There are a lot of movies at Sundance, but there are also a lot of parties. A truly successful Sundance trip balances the two, but of course when Tim League and Drafthouse Films throws a party ideas like 'balance,' 'moderation' and 'reasonable behavior' go out the window.
The party was co-hosted by the good people at TopSpin Media, and Tim's main contribution was 20 bottles of liquor and a 20-sided die. He brought with him a game he had played as a student at Rice University, where you rolled the die three times; each bottle was numbered and a shot constructed of the three liquors you rolled was consumed. You were then able to name your shot. My first shot was a mixture of SoCo, absinthe and Jagermeister.
Lucky liquor 13 was something truly special. A small bottle of clear alcohol, bottle 13 contained within it the coiled corpse of a snake - a cobra, I think - which had been steeping in the strong rice wine (or maybe grain alcohol. Nobody's quite sure) for years. It was an Asian oddity called snake wine.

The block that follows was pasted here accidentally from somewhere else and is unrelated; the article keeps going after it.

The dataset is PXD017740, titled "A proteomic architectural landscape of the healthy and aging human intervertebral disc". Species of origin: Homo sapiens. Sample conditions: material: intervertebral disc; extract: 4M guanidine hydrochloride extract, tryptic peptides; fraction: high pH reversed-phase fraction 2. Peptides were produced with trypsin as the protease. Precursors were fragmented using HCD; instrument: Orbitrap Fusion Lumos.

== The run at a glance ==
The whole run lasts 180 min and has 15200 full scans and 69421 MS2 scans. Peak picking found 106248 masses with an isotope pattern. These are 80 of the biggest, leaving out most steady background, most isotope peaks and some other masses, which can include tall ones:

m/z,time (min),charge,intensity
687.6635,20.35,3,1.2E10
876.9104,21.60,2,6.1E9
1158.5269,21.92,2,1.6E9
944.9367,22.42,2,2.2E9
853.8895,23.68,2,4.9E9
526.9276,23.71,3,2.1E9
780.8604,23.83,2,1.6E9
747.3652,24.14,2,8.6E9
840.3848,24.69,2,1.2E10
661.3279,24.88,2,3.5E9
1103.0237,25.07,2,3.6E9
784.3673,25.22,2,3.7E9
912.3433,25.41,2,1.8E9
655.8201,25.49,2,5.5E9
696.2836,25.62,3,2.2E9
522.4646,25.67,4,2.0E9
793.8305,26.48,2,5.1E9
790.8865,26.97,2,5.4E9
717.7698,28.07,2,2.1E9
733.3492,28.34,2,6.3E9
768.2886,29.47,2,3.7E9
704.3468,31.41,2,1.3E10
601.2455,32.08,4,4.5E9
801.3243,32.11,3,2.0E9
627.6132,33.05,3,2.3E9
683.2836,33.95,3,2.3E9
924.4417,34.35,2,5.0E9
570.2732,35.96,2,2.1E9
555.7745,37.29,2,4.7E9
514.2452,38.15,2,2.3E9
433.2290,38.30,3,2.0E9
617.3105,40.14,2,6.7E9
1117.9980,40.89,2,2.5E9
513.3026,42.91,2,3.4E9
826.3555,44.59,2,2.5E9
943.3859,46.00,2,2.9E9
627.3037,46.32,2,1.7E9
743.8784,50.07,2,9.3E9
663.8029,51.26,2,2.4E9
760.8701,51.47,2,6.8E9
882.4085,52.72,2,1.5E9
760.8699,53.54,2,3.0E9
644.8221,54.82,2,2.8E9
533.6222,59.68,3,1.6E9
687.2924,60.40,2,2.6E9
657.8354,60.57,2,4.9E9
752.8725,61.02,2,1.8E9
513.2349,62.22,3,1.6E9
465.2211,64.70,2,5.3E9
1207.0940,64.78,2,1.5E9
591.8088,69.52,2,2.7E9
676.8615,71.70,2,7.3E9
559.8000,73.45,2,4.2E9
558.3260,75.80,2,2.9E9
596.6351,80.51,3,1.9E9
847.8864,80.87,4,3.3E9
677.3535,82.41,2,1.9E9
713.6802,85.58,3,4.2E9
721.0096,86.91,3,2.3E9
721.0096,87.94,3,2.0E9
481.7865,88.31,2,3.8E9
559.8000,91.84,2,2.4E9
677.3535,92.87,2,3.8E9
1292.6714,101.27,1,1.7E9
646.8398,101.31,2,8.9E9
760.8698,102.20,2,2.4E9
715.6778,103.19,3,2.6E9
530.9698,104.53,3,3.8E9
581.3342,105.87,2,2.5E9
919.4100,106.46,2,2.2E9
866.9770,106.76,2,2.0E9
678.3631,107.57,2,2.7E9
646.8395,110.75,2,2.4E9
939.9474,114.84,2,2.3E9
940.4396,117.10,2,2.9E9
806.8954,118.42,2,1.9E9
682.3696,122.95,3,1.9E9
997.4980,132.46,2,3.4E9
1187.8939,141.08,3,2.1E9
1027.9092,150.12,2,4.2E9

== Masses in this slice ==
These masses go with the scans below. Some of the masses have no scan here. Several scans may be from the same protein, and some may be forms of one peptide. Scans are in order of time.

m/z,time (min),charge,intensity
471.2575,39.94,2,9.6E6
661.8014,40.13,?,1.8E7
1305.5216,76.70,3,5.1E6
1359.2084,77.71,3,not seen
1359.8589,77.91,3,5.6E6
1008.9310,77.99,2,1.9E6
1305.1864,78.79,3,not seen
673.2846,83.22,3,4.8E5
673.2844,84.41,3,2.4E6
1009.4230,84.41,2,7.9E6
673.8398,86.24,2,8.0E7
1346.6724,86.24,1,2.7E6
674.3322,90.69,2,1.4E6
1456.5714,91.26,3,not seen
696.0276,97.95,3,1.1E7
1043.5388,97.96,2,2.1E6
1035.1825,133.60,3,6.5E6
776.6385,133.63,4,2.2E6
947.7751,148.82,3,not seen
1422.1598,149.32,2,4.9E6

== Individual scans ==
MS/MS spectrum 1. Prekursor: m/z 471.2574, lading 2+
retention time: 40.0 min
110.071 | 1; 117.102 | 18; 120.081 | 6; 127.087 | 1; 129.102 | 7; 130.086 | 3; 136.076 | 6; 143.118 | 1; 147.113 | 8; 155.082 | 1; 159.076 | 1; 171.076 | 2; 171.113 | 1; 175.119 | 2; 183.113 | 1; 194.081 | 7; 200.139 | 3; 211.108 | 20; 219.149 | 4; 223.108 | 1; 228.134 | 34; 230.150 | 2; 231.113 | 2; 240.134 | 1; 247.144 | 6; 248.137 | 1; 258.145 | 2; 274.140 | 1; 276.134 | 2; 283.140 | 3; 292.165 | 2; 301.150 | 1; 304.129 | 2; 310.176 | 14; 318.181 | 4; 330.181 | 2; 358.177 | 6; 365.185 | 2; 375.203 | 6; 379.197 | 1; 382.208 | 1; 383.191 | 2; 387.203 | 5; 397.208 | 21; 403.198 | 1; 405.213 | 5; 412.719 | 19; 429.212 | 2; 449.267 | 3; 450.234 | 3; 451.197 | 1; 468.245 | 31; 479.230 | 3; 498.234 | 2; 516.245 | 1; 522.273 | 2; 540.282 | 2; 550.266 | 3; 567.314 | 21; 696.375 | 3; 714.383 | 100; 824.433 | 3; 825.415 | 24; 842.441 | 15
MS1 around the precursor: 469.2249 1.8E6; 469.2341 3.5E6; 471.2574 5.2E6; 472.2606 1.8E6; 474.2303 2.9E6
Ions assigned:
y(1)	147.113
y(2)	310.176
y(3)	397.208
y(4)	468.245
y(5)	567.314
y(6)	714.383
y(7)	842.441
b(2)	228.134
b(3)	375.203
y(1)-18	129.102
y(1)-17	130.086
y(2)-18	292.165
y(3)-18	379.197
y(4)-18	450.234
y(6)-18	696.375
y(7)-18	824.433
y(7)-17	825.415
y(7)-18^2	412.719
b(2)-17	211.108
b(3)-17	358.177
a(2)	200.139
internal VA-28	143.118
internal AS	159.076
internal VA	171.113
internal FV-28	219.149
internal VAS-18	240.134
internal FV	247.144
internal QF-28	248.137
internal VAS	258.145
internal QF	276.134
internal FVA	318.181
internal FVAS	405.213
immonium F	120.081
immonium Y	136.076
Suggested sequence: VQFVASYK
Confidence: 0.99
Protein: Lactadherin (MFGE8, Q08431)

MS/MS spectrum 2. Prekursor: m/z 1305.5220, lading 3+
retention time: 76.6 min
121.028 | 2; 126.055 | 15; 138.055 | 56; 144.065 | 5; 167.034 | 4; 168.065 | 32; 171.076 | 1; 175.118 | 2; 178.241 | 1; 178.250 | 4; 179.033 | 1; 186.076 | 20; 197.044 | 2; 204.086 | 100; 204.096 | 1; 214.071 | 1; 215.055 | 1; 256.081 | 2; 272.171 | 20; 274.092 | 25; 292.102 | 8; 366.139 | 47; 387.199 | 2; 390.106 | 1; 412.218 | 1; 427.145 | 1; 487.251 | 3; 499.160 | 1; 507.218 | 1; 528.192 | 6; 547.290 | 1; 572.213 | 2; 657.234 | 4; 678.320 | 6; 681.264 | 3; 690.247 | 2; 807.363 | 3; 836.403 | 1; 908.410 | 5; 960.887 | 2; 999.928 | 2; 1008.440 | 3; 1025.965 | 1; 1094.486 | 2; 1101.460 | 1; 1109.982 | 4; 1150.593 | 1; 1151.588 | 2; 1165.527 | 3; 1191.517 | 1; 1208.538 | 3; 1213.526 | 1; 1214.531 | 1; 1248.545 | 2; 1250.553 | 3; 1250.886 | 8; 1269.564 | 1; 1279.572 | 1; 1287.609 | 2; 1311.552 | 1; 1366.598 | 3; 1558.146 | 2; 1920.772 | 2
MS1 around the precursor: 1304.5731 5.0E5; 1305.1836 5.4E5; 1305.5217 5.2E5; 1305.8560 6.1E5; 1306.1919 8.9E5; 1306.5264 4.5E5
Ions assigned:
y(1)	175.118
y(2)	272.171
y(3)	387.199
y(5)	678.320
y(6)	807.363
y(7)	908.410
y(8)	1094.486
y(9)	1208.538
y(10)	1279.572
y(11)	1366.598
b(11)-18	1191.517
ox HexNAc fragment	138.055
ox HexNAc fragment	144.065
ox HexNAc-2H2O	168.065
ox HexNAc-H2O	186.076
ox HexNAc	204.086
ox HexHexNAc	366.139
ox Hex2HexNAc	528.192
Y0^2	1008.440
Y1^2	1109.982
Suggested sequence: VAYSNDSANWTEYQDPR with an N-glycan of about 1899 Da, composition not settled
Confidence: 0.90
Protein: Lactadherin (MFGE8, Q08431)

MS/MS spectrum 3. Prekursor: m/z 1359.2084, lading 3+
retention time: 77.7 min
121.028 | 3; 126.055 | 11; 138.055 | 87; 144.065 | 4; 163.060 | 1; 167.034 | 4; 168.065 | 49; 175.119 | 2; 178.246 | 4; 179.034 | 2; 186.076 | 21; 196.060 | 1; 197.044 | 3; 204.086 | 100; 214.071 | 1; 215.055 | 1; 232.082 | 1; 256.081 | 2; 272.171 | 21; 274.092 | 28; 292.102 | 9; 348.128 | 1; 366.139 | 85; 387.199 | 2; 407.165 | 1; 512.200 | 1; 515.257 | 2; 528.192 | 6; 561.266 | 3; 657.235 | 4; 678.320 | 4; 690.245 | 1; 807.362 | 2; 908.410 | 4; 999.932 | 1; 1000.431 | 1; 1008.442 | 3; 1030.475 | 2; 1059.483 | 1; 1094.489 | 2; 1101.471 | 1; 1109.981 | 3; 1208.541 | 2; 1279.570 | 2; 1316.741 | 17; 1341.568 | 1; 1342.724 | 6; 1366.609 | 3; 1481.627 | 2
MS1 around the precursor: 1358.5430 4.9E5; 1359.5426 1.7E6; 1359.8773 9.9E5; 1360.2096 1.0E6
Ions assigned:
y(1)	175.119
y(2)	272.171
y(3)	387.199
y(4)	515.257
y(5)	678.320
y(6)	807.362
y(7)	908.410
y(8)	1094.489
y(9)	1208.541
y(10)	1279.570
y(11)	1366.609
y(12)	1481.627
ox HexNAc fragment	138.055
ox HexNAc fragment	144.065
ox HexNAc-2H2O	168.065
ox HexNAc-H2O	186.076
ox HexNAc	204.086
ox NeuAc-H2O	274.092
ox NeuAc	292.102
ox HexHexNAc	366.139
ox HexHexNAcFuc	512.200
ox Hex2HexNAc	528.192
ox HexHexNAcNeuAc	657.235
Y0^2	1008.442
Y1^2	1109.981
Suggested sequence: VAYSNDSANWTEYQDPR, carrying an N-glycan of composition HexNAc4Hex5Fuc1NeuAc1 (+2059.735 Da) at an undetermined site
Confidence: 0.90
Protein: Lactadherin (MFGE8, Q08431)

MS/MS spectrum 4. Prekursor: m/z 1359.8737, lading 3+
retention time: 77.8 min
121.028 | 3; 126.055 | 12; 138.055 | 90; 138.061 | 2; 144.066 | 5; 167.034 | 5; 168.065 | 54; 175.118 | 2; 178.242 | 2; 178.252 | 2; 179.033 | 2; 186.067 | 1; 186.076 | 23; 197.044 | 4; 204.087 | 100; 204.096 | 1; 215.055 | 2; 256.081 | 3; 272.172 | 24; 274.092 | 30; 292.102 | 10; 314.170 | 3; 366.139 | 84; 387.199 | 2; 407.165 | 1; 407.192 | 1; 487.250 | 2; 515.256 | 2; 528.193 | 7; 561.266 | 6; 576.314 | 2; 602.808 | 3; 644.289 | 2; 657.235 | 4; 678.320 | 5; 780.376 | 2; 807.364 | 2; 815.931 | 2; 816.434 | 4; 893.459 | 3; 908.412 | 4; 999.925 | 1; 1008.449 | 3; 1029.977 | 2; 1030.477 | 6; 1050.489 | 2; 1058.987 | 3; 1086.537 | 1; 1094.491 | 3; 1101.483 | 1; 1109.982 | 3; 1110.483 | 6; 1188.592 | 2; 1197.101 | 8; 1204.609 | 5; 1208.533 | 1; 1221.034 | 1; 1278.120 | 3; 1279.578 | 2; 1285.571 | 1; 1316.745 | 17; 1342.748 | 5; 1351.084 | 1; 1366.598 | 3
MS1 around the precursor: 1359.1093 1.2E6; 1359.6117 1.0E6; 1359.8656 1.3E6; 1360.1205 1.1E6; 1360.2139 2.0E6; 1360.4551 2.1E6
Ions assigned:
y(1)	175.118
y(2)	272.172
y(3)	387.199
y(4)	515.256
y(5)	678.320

Snake wine dates back to China in 771BC. It's considered medicinal, and snake wine is used to treat hair loss and is considered an aphrodisiac and virility supplement. Drinking the wine - usually in a tiny shot - makes you more manly.
The point of steeping the snake is to get its venom and 'essence' into the alcohol, which is what gives you the virility. It turns out that the ethanol in the drink actually deactivates the venom, making it safe to drink. But here's the thing - nothing tastes or feels like snake wine, and when you knock it back it's easy to imagine that the bizarre numbing sensation you feel is the venom doing its best to kill you.
Because the odds of rolling a 13 weren't that high (although Sam Zimmerman of Fangoria totally did it), the bravest of us took eyedropper shots of the snake wine. You could feel the effect immediately; the alcohol tastes horrible, like your first drink of booze when you were 15. But then the sensation works its way down your throat, numbing and burning as it goes. Russ Fisher of Slashfilm compared it to the sensation of drinking a shag rag.
There was a story making the rounds online last year about an Indian woman who was bottling her own snake wine; when she opened the bottle after letting the snake steep for three months it popped out and bit her. That seems unlikely, but I haven't had the interest in looking it up. At the party it made for a fine bit of lore as each new person was persuaded to try the nasty stuff.
Snake wine is rare in the United States, but it's very available throughout Southeast Asia. Our bottle was a gift to Tim, and originated in Vietnam. It's now empty. The snake is still within.